Pied Piper - Toyota Yaris ZR Hybrid
If the motoring world had a Cinderella story for 2020, the Toyota Yaris would be it. The introduction of an all-new model transformed the nameplate from weak link to potential segment leader. And a hybrid makes the future thinkers happy. These petrol electric models help attract more entry level new-car buyers to the fuel-, money- and possibly world-saving benefits of electrification.
While the 1.5-litre hybrid powertrain at the core of the new Yaris is a new one, the concept has shown over the years to be a reliable one. This can be validated simply by peering out of any inner city Auckland office building and counting the hordes of 400,000km-old ride-share Prius cockroaches that skuttle past.
For the hybrid, Toyota takes its 1.5-litre triple and detunes it from 88kW/140Nm to 67kW/120Nm in pursuit of economy. It’s paired with a 144V lithium-ion battery and an electric motor rated at 59kW/141Nm, making for a total power output of 85kW. It operates like most hybrids do; silent on start-up and during most commuting. Long periods of pause, sudden sharp jolts of throttle, and the odd start from the lights all have the potential to kick the petrol engine into life, but it’s uneven three-cylinder hum is surprisingly quiet.
Toyota claims a combined economy figure of 3.3L/100km — obscenely low on paper, and surprisingly easy to match in real life. With a blend of softly softly driving in the suburbs and on motorways, we matched the 3.3L/100km claim with ease. Even after a sweltering weekend of hair-down, air-conditioning cranked, lead-foot buffoon driving the most we saw indicated on the display was a mere 3.7L/100km. There’s no dodging it: these are exceptional figures.
Not to be forgotten is the presence of a new platform. The previous-gen model was the company vehicle of choice at my previous work place and, being generous, they were a utilitarian and agricultural beast. No such need for euphemisms here, though. This is the first Yaris to be built using Toyota’s TNGA architecture, and it’s made for an instant improvement in dynamics.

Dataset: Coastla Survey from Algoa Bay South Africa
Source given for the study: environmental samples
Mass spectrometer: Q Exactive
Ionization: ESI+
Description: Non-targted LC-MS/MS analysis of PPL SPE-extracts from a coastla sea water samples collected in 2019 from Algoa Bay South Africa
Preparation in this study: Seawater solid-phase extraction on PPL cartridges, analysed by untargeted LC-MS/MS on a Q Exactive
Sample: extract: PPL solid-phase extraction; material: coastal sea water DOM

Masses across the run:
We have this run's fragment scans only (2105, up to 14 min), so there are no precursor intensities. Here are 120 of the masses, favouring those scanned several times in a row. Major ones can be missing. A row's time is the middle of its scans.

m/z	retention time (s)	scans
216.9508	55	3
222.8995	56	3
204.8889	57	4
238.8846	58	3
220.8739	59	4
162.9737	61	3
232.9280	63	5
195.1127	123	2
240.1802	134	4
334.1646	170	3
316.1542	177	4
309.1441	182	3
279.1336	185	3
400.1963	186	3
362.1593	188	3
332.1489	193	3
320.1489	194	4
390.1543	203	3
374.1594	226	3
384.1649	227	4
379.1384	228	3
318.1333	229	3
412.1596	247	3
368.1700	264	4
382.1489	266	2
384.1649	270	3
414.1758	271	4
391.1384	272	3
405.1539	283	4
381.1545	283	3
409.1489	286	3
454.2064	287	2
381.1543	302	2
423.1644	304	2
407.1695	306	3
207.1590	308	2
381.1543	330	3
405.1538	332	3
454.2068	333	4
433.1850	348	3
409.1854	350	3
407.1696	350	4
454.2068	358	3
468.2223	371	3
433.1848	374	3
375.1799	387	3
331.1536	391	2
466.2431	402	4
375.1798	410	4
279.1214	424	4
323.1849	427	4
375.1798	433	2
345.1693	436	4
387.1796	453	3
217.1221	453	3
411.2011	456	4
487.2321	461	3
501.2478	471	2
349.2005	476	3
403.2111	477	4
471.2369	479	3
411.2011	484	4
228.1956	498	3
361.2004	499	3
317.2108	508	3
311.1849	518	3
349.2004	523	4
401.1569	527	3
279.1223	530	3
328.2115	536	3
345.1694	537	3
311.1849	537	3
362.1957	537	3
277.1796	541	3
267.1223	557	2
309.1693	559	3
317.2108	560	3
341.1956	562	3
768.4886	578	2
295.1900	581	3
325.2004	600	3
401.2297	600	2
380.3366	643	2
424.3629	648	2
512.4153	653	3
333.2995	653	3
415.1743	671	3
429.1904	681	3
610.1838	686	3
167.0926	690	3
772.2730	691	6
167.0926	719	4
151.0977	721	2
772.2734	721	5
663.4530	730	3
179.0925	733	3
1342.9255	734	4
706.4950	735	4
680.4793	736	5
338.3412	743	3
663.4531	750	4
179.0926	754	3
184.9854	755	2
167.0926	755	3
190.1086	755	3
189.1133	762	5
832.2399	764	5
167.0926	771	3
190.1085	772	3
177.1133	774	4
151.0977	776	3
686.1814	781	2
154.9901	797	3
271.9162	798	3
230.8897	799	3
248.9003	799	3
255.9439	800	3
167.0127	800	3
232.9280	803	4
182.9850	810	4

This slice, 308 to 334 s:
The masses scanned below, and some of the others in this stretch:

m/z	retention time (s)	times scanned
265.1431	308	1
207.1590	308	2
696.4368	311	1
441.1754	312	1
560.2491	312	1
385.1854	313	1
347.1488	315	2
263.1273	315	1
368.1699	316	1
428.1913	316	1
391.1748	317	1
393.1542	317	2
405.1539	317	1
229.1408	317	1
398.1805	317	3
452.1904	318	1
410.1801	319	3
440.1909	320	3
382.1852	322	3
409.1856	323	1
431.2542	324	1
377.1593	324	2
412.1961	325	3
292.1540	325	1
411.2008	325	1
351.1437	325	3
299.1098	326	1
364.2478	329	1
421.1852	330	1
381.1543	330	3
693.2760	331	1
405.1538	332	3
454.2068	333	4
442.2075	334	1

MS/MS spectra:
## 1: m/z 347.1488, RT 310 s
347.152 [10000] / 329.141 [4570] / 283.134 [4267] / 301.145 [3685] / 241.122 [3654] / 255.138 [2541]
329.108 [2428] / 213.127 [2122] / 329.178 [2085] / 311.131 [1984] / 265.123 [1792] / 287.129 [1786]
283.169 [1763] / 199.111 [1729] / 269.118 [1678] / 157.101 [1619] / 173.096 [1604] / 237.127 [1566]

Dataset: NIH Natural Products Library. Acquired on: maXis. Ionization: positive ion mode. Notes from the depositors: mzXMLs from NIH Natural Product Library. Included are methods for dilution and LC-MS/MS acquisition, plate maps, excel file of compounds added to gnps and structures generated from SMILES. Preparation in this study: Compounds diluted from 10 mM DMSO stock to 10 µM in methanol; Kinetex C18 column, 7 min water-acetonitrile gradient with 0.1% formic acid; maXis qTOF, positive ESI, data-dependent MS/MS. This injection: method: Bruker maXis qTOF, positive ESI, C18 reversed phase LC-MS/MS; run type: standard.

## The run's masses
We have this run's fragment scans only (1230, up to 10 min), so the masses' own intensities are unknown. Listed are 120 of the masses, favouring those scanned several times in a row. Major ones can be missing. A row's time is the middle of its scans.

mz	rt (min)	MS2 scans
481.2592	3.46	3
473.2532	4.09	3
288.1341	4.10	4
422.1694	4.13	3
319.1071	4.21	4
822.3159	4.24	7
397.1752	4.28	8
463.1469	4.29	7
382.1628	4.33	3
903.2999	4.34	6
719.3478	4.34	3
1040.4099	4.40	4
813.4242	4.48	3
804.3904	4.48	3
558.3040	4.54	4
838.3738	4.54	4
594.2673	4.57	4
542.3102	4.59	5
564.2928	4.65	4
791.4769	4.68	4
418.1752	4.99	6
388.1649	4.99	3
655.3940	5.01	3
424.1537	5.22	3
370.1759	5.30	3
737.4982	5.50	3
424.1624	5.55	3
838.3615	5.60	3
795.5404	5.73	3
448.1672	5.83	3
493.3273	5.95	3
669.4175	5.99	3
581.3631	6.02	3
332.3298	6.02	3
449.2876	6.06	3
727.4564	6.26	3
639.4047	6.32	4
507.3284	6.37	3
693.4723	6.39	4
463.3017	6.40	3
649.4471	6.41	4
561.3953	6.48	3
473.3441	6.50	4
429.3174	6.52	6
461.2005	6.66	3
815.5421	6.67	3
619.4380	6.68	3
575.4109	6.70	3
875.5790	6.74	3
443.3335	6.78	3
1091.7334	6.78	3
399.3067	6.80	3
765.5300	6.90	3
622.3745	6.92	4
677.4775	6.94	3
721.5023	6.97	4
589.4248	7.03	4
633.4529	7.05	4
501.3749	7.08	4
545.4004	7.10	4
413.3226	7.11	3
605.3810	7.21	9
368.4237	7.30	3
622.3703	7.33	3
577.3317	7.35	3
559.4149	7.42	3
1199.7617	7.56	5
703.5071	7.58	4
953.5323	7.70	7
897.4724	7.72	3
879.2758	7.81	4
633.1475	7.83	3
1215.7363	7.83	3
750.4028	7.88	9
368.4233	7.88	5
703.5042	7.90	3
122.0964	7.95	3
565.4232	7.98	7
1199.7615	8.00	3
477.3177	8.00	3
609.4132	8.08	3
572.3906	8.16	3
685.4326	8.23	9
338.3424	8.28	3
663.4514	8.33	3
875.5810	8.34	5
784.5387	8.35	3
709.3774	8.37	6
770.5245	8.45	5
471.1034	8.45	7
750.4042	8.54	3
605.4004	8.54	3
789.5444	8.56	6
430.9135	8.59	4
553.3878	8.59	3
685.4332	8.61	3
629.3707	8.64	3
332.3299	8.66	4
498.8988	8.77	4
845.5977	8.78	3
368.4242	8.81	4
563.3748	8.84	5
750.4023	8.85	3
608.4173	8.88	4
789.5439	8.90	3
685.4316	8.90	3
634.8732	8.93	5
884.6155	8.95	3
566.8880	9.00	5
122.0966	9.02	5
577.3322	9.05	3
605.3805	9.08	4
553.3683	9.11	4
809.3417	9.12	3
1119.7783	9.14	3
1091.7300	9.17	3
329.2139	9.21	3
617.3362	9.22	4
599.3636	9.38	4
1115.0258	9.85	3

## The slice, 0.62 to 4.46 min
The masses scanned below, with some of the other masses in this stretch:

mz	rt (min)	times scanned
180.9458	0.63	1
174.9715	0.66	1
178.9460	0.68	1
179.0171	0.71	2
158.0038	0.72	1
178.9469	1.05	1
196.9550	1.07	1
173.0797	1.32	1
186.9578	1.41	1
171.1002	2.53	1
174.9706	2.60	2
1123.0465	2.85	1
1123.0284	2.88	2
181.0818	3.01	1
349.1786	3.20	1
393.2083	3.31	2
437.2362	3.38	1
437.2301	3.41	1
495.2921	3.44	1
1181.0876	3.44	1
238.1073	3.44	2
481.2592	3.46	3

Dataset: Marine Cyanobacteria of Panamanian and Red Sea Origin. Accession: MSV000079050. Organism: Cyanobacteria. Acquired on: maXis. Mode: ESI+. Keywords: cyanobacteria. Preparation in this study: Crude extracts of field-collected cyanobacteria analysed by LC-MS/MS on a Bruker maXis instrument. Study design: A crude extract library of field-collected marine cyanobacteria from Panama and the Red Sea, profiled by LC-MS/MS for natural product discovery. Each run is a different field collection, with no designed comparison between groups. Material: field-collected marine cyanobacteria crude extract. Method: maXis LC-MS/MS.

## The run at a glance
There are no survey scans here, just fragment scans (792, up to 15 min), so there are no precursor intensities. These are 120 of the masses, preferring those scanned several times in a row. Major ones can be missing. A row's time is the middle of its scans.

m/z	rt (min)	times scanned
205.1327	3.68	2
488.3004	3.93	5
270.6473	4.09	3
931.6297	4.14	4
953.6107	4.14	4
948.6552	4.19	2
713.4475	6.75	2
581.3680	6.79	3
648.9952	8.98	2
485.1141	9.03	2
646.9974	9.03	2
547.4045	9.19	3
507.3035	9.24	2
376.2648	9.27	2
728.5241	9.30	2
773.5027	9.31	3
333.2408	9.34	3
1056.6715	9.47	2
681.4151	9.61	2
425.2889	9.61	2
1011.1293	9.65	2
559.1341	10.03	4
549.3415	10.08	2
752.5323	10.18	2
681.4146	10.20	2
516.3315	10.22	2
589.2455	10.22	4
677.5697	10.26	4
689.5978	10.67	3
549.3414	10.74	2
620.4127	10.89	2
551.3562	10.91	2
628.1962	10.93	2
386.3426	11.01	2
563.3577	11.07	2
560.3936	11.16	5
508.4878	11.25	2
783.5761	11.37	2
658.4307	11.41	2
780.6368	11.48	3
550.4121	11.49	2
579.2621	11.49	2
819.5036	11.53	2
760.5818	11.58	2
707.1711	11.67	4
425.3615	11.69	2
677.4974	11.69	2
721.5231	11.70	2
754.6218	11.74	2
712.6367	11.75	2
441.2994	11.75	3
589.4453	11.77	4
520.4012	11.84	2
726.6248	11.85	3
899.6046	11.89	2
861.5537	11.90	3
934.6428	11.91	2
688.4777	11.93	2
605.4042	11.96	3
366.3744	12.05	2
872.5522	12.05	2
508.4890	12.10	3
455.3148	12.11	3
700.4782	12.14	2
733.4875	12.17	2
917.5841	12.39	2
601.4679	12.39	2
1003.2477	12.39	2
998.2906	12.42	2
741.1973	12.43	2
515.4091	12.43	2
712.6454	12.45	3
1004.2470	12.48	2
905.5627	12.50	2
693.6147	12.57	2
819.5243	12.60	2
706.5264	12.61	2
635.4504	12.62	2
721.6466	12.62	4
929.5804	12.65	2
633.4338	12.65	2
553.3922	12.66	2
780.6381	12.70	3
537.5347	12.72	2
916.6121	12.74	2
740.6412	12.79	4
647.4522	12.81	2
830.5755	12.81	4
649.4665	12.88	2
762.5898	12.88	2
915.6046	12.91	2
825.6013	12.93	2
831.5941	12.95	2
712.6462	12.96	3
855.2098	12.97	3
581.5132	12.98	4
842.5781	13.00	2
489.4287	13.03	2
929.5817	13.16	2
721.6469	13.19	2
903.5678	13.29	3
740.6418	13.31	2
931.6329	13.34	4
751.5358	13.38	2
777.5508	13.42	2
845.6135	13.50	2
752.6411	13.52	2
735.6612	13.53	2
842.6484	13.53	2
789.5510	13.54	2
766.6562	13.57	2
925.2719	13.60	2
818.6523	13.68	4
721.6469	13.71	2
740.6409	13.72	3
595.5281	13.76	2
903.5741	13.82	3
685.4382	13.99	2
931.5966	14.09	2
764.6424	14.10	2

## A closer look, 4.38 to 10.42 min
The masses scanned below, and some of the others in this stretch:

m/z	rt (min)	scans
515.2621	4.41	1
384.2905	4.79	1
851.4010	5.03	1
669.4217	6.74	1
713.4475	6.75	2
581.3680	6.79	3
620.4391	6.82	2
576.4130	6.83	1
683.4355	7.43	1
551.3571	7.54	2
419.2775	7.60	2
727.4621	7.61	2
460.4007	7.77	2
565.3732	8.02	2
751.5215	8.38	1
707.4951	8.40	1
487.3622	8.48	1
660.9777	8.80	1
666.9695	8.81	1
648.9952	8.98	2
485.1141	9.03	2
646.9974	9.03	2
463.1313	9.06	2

It’s not as fun as the lightweight, movable Suzuki Swift, but it’s much more refined and solid. The way it carries itself through challenging cornering will have you thinking you’re driving a car from the size class above. Steering is numb, but direct enough to make the process more enjoyable than it should be while not compromising on ride quality. And yes, if you decide to throw the economical driving stuff out the window and plant your foot, the triple makes a lovely noise that even the CVT can’t really dampen.
While I wouldn’t call its mixture of new creases and curves beautiful, the new Yaris does at least now look a little more compelling and interesting, particularly in ZR trim with the swish 16-inch alloys. It also brings a few styling tweaks to the cabin, including fabric panels in the door cards, zany orange highlights, and funkier buckets. There’s extra tech too, including a handy heads-up display, smart entry, and blind spot monitoring. It’s a mostly pleasant place to be. Rear room is adequate for adults and ample for kids, while those up front are greeted by good visibility and endless storage options. The standard radar cruise control and lane keeping work a treat, and serve as a good reminder to the high standard level of kit offered by this once humble nameplate.
Much like the last-gen Yaris, the new one also packs more boot space than the larger Corolla — 270L with the seats up compared to the better-selling hatch’s 208L (and 5L more than a Swift). Although it represents a decrease over the old model, the amount of storage space looks and feels fine for the segment. The small and awkward shape of the boot aperture is perhaps a bigger dilemma.
Much like in Cinderella the spell of infallible transformation must wear off somewhere. In this case, that somewhere is pricing. The improvements come at quite a cost, with the petrol range starting at $25,990 — $6000 more than the outgoing base GX — and the GX Hybrid some $2000 on top. While the high-spec ZR Hybrid starts at $32,990, two-tone models like our tester will set buyers back $33,490.
For just $200 more initial outlay, buyers could hop out of our tester and into a Corolla GX Hybrid. They could save a few grand and buy the somewhat eco-flawed (but still fun) $28,500 Swift Hybrid Limited. They could even put the Swift Sport hot hatch or premium-aligned Volkswagen Polo DSG R-Line on the table as possible alternatives.
But maybe that’s the point — all of these suggestions are ‘possible alternatives’ at best. With exception to the Corolla, there’s nothing else for this money that does electrified motoring to the same high standard as the Yaris Hybrid. It may be on the spendy side, but if you’re after a fuel-frugal hybrid runabout it’s going to be a long, long time before anything comes close to this.
Model Toyota Yaris ZR Hybrid Price $33,490
Engine 1490cc, IL3, EFI, 67kW/120Nm
Transmission e-CVT, front-wheel drive
Vitals 9.65sec 0-100km/h, 3.3L/100km, 76g/km, 1086kg